I met a friend for a drink the other night. She was late and clearly frazzled from a long, hard day. She works part time, but to ensure her 5pm sharp departure doesn’t create problems she starts work at 6.30am. So effectively she works four eleven hour days and then does even more on her supposed day off. That’s over 45 hours a week for a part time role.
The conclusion we drew was that the 9 to 5 working day is really a myth, an old-fashioned phrase from a bygone era.
The working day is getting longer. We are asked to do more. Do it faster. With less. Oh, and did I mention we’re also expected to stay connected 24/7.
Yet is this sustainable? Can we really work at such intensity and pace all of the time? When do we switch off? What is the effect when we don’t switch of? Or worse, what happens when we can’t switch off?
My friend confided that she can’t sleep. She also observed that as a senior manager in a large business, she’d never before had so many team members come to her frazzled, upset or on the verge or tears. Her senior colleagues are observing the same increase in stress and tension levels in their own teams.
At it’s extreme, corporate burn out can lead to physical tension, insomnia, anxiety and depression. I know. It happened to me after several years of sustained travel and long hours at an illustrious consulting firm.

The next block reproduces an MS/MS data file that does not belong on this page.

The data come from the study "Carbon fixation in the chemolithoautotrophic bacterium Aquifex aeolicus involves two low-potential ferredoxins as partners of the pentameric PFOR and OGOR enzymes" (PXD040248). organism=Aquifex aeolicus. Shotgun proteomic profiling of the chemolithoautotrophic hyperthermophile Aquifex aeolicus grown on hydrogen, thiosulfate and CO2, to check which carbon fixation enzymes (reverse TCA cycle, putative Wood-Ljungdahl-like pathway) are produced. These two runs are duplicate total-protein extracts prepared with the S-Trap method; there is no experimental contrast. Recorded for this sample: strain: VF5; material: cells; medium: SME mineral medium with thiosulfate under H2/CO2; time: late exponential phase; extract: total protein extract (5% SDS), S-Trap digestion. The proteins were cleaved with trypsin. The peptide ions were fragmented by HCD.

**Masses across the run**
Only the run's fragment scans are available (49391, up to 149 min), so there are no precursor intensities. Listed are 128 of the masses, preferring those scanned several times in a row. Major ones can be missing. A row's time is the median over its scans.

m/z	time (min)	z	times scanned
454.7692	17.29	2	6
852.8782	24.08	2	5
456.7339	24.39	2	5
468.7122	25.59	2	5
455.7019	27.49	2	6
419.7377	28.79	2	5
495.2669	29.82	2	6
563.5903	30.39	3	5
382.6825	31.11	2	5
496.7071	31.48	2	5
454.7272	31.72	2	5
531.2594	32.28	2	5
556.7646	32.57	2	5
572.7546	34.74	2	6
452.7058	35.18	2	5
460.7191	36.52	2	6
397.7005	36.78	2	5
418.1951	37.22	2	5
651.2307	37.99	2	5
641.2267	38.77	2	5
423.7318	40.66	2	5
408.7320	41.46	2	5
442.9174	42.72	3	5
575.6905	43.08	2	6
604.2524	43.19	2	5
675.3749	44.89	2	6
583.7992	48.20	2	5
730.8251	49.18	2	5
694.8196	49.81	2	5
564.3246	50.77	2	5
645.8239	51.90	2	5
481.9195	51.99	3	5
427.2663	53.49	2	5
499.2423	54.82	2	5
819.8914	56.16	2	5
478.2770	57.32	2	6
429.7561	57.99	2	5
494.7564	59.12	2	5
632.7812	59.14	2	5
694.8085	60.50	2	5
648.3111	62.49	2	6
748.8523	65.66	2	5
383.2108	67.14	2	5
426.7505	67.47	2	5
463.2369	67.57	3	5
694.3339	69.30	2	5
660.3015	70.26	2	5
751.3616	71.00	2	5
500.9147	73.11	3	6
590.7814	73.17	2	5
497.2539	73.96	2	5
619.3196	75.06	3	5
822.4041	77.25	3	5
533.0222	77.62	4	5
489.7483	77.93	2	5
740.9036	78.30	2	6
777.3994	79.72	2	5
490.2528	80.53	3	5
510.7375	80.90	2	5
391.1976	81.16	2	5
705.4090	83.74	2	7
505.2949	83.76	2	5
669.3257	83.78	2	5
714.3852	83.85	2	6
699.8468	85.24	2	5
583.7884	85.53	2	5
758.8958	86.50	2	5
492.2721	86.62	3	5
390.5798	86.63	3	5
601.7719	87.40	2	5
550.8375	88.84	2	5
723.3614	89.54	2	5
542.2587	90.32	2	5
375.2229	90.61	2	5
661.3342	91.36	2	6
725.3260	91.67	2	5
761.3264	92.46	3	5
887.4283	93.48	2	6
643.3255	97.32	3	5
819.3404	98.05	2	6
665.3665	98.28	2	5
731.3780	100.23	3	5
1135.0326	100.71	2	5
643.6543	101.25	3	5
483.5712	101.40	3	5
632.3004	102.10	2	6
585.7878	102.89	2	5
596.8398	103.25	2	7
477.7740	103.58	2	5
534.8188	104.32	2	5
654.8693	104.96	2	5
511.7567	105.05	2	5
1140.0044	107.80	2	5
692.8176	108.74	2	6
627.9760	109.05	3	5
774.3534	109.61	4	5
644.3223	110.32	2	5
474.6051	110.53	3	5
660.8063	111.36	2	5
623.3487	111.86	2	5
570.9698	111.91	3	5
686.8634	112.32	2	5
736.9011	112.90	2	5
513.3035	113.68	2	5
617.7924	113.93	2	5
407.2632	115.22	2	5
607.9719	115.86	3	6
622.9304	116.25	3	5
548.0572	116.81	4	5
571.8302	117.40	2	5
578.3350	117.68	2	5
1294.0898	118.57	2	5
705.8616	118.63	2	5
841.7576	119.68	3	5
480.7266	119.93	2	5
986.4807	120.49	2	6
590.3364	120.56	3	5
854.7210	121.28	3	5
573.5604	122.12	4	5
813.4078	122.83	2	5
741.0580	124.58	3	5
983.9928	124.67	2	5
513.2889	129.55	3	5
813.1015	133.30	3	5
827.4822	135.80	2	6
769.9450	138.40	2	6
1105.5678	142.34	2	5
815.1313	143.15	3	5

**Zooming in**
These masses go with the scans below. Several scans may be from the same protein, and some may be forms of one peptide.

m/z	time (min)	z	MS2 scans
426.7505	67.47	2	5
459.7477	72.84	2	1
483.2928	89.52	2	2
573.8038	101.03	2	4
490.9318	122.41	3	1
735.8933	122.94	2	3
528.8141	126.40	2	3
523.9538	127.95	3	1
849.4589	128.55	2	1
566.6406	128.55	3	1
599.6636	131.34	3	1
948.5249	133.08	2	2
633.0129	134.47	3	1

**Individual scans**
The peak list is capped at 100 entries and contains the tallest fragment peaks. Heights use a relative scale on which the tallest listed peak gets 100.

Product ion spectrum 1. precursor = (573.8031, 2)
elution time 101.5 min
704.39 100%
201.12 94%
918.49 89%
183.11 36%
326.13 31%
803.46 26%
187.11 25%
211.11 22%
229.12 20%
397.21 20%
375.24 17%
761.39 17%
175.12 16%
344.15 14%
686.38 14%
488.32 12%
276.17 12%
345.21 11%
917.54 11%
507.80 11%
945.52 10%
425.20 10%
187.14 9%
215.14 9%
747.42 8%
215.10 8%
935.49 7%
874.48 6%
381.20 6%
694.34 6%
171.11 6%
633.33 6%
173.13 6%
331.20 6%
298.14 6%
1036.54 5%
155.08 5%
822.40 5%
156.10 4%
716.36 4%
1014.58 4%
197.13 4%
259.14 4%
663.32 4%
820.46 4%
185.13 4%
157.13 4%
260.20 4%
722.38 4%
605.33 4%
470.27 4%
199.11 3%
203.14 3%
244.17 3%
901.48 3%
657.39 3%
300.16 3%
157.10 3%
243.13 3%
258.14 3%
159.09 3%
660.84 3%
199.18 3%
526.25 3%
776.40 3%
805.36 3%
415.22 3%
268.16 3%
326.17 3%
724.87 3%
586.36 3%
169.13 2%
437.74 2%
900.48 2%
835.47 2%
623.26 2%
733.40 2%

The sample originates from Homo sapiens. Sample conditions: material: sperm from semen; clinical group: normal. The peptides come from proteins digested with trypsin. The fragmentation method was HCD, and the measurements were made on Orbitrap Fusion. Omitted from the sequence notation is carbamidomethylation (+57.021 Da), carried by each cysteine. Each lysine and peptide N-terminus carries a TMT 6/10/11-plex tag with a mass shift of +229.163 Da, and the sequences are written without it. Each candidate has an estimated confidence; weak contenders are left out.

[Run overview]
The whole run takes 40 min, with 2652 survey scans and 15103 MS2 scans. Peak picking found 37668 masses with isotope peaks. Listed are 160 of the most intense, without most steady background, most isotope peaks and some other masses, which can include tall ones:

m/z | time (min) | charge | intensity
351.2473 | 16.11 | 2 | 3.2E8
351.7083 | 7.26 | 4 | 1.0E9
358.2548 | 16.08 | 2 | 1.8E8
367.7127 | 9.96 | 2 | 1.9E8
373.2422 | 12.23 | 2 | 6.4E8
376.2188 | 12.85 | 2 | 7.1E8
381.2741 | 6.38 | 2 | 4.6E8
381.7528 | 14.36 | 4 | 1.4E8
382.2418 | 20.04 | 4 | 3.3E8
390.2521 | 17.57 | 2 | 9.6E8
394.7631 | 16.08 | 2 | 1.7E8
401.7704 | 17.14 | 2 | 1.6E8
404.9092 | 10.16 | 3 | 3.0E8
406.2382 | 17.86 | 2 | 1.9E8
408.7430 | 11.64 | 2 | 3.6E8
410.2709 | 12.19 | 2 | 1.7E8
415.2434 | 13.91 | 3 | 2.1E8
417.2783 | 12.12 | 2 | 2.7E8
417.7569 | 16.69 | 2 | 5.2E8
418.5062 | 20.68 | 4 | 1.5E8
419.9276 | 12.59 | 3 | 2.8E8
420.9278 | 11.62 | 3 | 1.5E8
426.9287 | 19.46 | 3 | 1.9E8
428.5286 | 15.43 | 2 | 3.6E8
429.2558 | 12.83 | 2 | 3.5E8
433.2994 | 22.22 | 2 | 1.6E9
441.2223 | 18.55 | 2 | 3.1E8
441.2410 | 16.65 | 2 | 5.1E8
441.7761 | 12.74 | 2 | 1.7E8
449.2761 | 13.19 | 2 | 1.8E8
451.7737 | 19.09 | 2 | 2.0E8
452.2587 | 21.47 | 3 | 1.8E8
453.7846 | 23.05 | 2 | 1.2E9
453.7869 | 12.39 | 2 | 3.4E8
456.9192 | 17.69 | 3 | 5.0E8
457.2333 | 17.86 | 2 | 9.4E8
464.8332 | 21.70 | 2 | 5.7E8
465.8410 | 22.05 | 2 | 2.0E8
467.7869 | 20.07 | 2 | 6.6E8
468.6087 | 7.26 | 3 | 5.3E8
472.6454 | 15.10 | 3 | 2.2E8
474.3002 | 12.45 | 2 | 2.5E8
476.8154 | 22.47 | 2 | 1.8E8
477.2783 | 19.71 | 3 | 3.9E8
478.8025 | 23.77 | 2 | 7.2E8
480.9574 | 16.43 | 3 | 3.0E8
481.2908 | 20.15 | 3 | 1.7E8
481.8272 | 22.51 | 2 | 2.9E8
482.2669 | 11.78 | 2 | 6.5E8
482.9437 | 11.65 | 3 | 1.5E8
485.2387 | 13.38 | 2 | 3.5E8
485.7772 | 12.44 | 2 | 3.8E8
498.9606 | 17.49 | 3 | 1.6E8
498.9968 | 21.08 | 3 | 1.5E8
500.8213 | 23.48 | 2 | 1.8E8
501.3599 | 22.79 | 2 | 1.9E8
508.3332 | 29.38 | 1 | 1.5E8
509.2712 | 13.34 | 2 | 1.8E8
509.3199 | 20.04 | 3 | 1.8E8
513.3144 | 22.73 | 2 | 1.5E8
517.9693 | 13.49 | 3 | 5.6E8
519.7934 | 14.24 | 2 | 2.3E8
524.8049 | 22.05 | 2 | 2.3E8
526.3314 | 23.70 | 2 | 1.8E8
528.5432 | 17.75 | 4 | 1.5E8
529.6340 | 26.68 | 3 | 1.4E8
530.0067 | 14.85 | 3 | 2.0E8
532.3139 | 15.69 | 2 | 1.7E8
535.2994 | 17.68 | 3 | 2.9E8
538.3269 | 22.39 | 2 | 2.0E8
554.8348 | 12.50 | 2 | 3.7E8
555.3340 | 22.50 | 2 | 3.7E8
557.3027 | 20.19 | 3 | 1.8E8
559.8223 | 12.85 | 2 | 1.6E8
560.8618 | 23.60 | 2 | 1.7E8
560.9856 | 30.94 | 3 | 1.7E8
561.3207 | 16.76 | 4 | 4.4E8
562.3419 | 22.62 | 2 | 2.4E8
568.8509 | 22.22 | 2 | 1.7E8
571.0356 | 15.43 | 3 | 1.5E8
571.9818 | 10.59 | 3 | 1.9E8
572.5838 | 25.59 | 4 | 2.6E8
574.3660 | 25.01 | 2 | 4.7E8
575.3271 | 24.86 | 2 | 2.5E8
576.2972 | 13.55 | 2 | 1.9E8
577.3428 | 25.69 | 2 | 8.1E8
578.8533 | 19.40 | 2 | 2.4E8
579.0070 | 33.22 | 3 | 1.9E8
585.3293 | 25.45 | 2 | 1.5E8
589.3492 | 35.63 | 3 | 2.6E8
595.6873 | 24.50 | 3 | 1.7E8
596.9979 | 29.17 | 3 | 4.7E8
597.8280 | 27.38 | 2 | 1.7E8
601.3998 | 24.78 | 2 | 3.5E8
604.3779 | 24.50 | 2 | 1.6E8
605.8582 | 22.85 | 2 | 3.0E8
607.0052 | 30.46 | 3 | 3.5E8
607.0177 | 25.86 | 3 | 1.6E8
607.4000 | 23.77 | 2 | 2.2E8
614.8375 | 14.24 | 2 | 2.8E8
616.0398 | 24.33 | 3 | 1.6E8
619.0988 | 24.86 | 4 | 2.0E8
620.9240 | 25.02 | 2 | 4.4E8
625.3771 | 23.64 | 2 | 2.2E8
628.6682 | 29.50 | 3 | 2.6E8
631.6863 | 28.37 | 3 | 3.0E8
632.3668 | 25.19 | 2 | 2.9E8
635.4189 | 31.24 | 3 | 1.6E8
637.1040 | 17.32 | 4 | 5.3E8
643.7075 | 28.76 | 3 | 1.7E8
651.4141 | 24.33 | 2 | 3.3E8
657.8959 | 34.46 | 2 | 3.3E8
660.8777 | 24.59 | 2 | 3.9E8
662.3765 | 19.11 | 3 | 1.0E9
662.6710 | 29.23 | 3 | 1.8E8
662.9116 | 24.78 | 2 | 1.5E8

And this is why people are increasingly turning to the practice of yoga, mindfulness, and meditation. In a world more connected and switched on than ever before, we are ever more in need of tools to counteract the detrimental effects of running too hard and fast on our uber urban treadmill.
Just a few minutes using a simple deep breathing technique can calm the mind and help us to re-focus. Some basic postures sitting in a chair can help us to re-boot and re-energise. A short meditation has the power to create clarity and much needed internal space. Five or ten minutes of easy practice before bed can help induce sleep.
The practice doesn’t have to be long or complicated. It doesn’t have to be done on a mat or in a yoga studio. The tools of yoga can be harnessed by anyone, anywhere. More than ever there is a need to tap into the power of these practices. They can help us cut through the noise and create the space to focus on what really matters, and let go of what doesn’t, so we can more effectively navigate the mad mad world of work.
Take 5 slow deep breaths somewhere in your day today.